Gov. Andrew Cuomo used the occasion of the ticker tape parade for the U.S. women’s soccer team in Manhattan to sign two bills Wednesday that will make it easier for women in New York to receive pay equal to men.
The measure mandates equal pay for all employees in New York who do "substantially similar work" regardless of their gender. It also extends the equal pay provision for workers who are in a protected class which includes race, gender identity, or disability.
Just before the parade for the women’s soccer team began, Cuomo issued a warning to New York’s employers.
"If you don't pay women what you pay men then you have no business in the state of New York," Cuomo said as the crowd cheered. "Because we are going to sign a bill that says equal pay for equal work."
Senate sponsor Alessandra Biaggi (D-NYC) said the expansion of the equal pay protections helps to address what she says is a systematic issue of pay discrimination that is plaguing marginalized communities. She also noted the new law places more responsibility on the employer to remedy a pay discrimination issue rather than having an employee prove a pay discrepancy.
"It’s shifting the burden of proof from the employee to the employer," Biaggi said. "And, also making sure that the burden is not on the person who is coming forward."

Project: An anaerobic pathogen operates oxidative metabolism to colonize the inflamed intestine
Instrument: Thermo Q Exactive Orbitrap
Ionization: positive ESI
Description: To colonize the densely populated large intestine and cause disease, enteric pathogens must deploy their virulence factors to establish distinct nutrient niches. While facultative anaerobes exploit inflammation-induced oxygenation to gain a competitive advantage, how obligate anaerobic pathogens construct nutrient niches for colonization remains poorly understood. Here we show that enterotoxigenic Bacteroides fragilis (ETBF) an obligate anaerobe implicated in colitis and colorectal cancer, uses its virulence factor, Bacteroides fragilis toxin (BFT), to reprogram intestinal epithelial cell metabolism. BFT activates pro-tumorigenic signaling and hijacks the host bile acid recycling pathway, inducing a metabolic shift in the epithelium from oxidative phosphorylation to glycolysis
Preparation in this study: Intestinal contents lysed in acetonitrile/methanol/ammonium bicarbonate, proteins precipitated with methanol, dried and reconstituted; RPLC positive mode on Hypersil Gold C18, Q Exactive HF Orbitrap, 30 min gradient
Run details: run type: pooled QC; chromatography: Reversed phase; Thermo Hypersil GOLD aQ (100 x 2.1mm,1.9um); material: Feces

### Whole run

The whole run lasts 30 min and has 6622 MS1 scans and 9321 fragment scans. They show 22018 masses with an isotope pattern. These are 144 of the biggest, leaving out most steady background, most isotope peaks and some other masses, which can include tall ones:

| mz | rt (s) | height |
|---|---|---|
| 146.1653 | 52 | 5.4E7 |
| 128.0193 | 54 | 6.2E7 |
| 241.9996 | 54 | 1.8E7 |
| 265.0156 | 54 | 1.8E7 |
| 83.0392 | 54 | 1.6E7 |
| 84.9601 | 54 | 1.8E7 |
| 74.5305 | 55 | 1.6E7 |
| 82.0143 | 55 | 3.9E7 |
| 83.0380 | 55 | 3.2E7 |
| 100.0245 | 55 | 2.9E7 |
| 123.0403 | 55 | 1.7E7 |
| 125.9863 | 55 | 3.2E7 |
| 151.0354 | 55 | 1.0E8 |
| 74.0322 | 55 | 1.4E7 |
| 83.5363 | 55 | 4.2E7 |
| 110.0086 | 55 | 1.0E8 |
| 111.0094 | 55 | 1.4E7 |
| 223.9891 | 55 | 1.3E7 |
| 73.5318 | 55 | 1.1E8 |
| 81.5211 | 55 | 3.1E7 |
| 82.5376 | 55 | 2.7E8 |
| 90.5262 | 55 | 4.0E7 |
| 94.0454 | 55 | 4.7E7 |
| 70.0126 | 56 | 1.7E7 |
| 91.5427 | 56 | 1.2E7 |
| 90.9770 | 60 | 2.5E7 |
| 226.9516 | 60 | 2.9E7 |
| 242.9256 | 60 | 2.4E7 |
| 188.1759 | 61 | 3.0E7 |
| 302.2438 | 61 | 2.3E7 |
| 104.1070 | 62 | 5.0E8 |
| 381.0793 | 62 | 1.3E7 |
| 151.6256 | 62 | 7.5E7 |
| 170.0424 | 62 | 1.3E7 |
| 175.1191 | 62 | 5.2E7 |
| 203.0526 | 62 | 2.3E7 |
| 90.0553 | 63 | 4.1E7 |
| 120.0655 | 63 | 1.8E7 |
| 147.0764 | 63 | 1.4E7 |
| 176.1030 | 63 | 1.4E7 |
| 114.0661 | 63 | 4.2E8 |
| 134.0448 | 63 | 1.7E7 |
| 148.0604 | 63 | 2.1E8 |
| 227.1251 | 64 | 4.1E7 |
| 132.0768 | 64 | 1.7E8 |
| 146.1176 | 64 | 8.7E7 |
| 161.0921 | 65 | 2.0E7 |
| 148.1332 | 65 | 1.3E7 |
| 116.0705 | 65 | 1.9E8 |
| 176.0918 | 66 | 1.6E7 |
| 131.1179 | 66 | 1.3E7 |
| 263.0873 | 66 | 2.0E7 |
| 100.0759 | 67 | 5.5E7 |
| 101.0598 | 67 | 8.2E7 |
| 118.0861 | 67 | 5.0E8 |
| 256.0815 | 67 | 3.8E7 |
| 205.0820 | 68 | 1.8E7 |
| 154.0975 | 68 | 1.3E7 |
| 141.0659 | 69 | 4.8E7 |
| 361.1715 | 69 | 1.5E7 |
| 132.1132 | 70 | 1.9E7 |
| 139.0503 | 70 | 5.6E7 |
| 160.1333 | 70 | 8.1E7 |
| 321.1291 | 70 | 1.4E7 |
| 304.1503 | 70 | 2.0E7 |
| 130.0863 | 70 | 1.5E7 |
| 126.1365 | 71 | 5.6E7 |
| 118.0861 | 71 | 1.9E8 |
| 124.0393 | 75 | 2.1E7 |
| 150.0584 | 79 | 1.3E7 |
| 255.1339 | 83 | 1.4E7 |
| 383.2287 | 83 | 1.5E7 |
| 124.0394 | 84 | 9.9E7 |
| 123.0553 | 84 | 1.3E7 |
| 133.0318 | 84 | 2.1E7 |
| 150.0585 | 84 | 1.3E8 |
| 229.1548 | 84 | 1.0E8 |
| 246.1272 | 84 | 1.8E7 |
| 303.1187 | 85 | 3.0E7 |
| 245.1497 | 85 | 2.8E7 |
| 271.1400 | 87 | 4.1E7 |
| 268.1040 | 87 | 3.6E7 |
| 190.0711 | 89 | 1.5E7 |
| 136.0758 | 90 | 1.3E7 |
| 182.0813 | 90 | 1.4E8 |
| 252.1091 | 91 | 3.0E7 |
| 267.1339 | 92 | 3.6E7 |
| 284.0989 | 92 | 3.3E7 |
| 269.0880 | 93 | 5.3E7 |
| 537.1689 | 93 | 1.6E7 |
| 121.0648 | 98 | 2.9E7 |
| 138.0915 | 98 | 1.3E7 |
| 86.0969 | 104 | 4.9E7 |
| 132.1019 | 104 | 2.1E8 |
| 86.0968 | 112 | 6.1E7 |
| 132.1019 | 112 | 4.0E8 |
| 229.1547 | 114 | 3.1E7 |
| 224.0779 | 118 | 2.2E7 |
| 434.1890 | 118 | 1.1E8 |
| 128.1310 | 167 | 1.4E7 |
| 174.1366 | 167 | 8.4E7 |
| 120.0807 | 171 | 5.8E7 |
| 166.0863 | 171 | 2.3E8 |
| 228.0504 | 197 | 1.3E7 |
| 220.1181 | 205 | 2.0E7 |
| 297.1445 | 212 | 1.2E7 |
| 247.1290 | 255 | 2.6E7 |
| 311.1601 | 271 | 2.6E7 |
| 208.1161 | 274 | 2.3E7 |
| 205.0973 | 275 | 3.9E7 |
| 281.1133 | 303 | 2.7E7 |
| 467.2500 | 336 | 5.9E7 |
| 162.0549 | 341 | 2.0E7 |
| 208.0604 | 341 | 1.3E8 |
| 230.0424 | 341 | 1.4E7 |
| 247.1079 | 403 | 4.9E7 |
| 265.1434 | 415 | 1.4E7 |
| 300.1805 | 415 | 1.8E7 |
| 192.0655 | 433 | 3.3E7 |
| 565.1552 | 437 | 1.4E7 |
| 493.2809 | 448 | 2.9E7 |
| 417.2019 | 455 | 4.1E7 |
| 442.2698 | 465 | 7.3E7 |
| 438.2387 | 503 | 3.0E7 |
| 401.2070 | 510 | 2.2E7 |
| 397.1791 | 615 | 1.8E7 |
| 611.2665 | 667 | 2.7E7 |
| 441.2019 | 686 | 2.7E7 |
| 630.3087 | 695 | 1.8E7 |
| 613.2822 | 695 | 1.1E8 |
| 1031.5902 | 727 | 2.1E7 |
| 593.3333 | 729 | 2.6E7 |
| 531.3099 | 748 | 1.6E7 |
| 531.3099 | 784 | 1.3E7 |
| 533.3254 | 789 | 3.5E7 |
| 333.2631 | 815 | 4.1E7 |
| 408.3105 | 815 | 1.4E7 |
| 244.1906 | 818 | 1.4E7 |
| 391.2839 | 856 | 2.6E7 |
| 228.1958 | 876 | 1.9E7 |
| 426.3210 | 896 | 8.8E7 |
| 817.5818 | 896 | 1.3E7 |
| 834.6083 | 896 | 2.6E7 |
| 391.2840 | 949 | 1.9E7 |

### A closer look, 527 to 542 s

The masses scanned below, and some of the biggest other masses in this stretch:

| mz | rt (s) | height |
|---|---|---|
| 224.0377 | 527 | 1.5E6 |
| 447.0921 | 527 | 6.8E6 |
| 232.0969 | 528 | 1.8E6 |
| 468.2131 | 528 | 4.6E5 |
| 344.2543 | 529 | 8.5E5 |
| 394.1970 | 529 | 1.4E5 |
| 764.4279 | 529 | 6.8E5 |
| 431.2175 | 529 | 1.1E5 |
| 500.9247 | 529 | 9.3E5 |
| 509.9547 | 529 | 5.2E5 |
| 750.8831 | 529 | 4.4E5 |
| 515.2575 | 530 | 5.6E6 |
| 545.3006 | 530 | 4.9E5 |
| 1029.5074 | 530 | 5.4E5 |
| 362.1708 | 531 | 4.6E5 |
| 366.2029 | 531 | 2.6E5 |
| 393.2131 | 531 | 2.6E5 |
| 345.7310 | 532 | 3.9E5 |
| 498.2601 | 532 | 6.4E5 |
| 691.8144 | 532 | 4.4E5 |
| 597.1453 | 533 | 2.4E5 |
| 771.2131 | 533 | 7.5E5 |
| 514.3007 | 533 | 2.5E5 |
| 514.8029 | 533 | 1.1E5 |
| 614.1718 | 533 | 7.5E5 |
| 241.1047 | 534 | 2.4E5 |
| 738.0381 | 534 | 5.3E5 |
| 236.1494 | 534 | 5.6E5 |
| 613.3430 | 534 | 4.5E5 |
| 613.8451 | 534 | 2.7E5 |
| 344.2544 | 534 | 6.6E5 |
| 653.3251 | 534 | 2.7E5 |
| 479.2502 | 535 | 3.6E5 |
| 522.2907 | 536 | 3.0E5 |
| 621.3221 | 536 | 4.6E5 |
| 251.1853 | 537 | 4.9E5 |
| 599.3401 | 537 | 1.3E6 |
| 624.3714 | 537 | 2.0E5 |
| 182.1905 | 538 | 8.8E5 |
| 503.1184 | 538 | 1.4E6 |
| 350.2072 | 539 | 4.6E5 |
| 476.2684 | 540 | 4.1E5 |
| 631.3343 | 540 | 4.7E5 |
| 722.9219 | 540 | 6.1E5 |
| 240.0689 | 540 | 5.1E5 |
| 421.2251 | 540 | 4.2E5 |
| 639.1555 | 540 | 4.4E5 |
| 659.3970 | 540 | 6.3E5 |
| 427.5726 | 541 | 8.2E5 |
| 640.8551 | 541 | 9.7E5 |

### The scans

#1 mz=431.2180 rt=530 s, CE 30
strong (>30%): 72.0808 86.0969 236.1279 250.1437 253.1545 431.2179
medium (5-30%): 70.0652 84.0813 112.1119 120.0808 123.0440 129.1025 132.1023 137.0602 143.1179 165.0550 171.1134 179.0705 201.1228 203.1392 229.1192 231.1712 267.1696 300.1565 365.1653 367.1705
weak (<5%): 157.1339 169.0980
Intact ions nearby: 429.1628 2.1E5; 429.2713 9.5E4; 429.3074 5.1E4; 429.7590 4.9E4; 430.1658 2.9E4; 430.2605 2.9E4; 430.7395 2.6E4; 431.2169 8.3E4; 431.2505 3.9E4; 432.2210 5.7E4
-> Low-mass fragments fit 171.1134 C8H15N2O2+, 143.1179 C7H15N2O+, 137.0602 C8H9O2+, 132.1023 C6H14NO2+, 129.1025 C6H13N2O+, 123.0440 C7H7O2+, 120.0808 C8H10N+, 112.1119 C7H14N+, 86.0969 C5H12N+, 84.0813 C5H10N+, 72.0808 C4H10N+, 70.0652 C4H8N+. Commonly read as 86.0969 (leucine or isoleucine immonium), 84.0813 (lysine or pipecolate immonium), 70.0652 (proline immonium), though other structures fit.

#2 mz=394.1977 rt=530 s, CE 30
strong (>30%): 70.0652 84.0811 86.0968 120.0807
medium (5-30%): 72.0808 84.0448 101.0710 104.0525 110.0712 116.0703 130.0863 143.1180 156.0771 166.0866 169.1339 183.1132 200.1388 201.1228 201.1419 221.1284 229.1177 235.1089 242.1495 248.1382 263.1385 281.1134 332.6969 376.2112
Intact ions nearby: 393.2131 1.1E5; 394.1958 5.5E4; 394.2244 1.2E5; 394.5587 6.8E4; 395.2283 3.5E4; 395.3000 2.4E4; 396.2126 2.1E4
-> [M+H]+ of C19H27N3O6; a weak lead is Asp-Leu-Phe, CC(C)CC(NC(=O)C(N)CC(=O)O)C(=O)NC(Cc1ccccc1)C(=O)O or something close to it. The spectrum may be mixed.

The women’s soccer team, which has won the World Cup four times since 1991, has raised the issue of pay inequality after it was revealed that they are earning 38% of what the U.S. men’s national soccer team is paid, even though the men have never won a World Cup. The women have sued the U.S. Soccer Federation, saying, in addition, they bring in more revenue for the sport than the men do.
Cuomo condemned FIFA, soccer's worldwide governing body, saying they did the women a disservice and an injustice by paying them less.
"These 23 champions are banging on the glass ceiling that is still in existence in the United States of America," said Cuomo. "And, they are going to keep banging until they break it."
Cuomo also signed into law a second measure that says an employer can’t ask a prospective worker's pay history at prior jobs, because, he says, that could perpetuate the initial injustice of lower pay.
Sen. Biaggi said even with these new protections, she understands why some women or members of protected class might still be reluctant to ask their bosses for the same amount as men for similar work.
"This is a first step toward closing the wage gap in New York State," Biaggi said. "Culture sometimes takes a while to catch up, and often times when you pass a law, the law can change the culture."
Biaggi said it’s still a good idea to consult an attorney to make sure the process is followed correctly to protect the employee, and if that’s unaffordable, to try to seek out a lawyer who would do the work pro bono.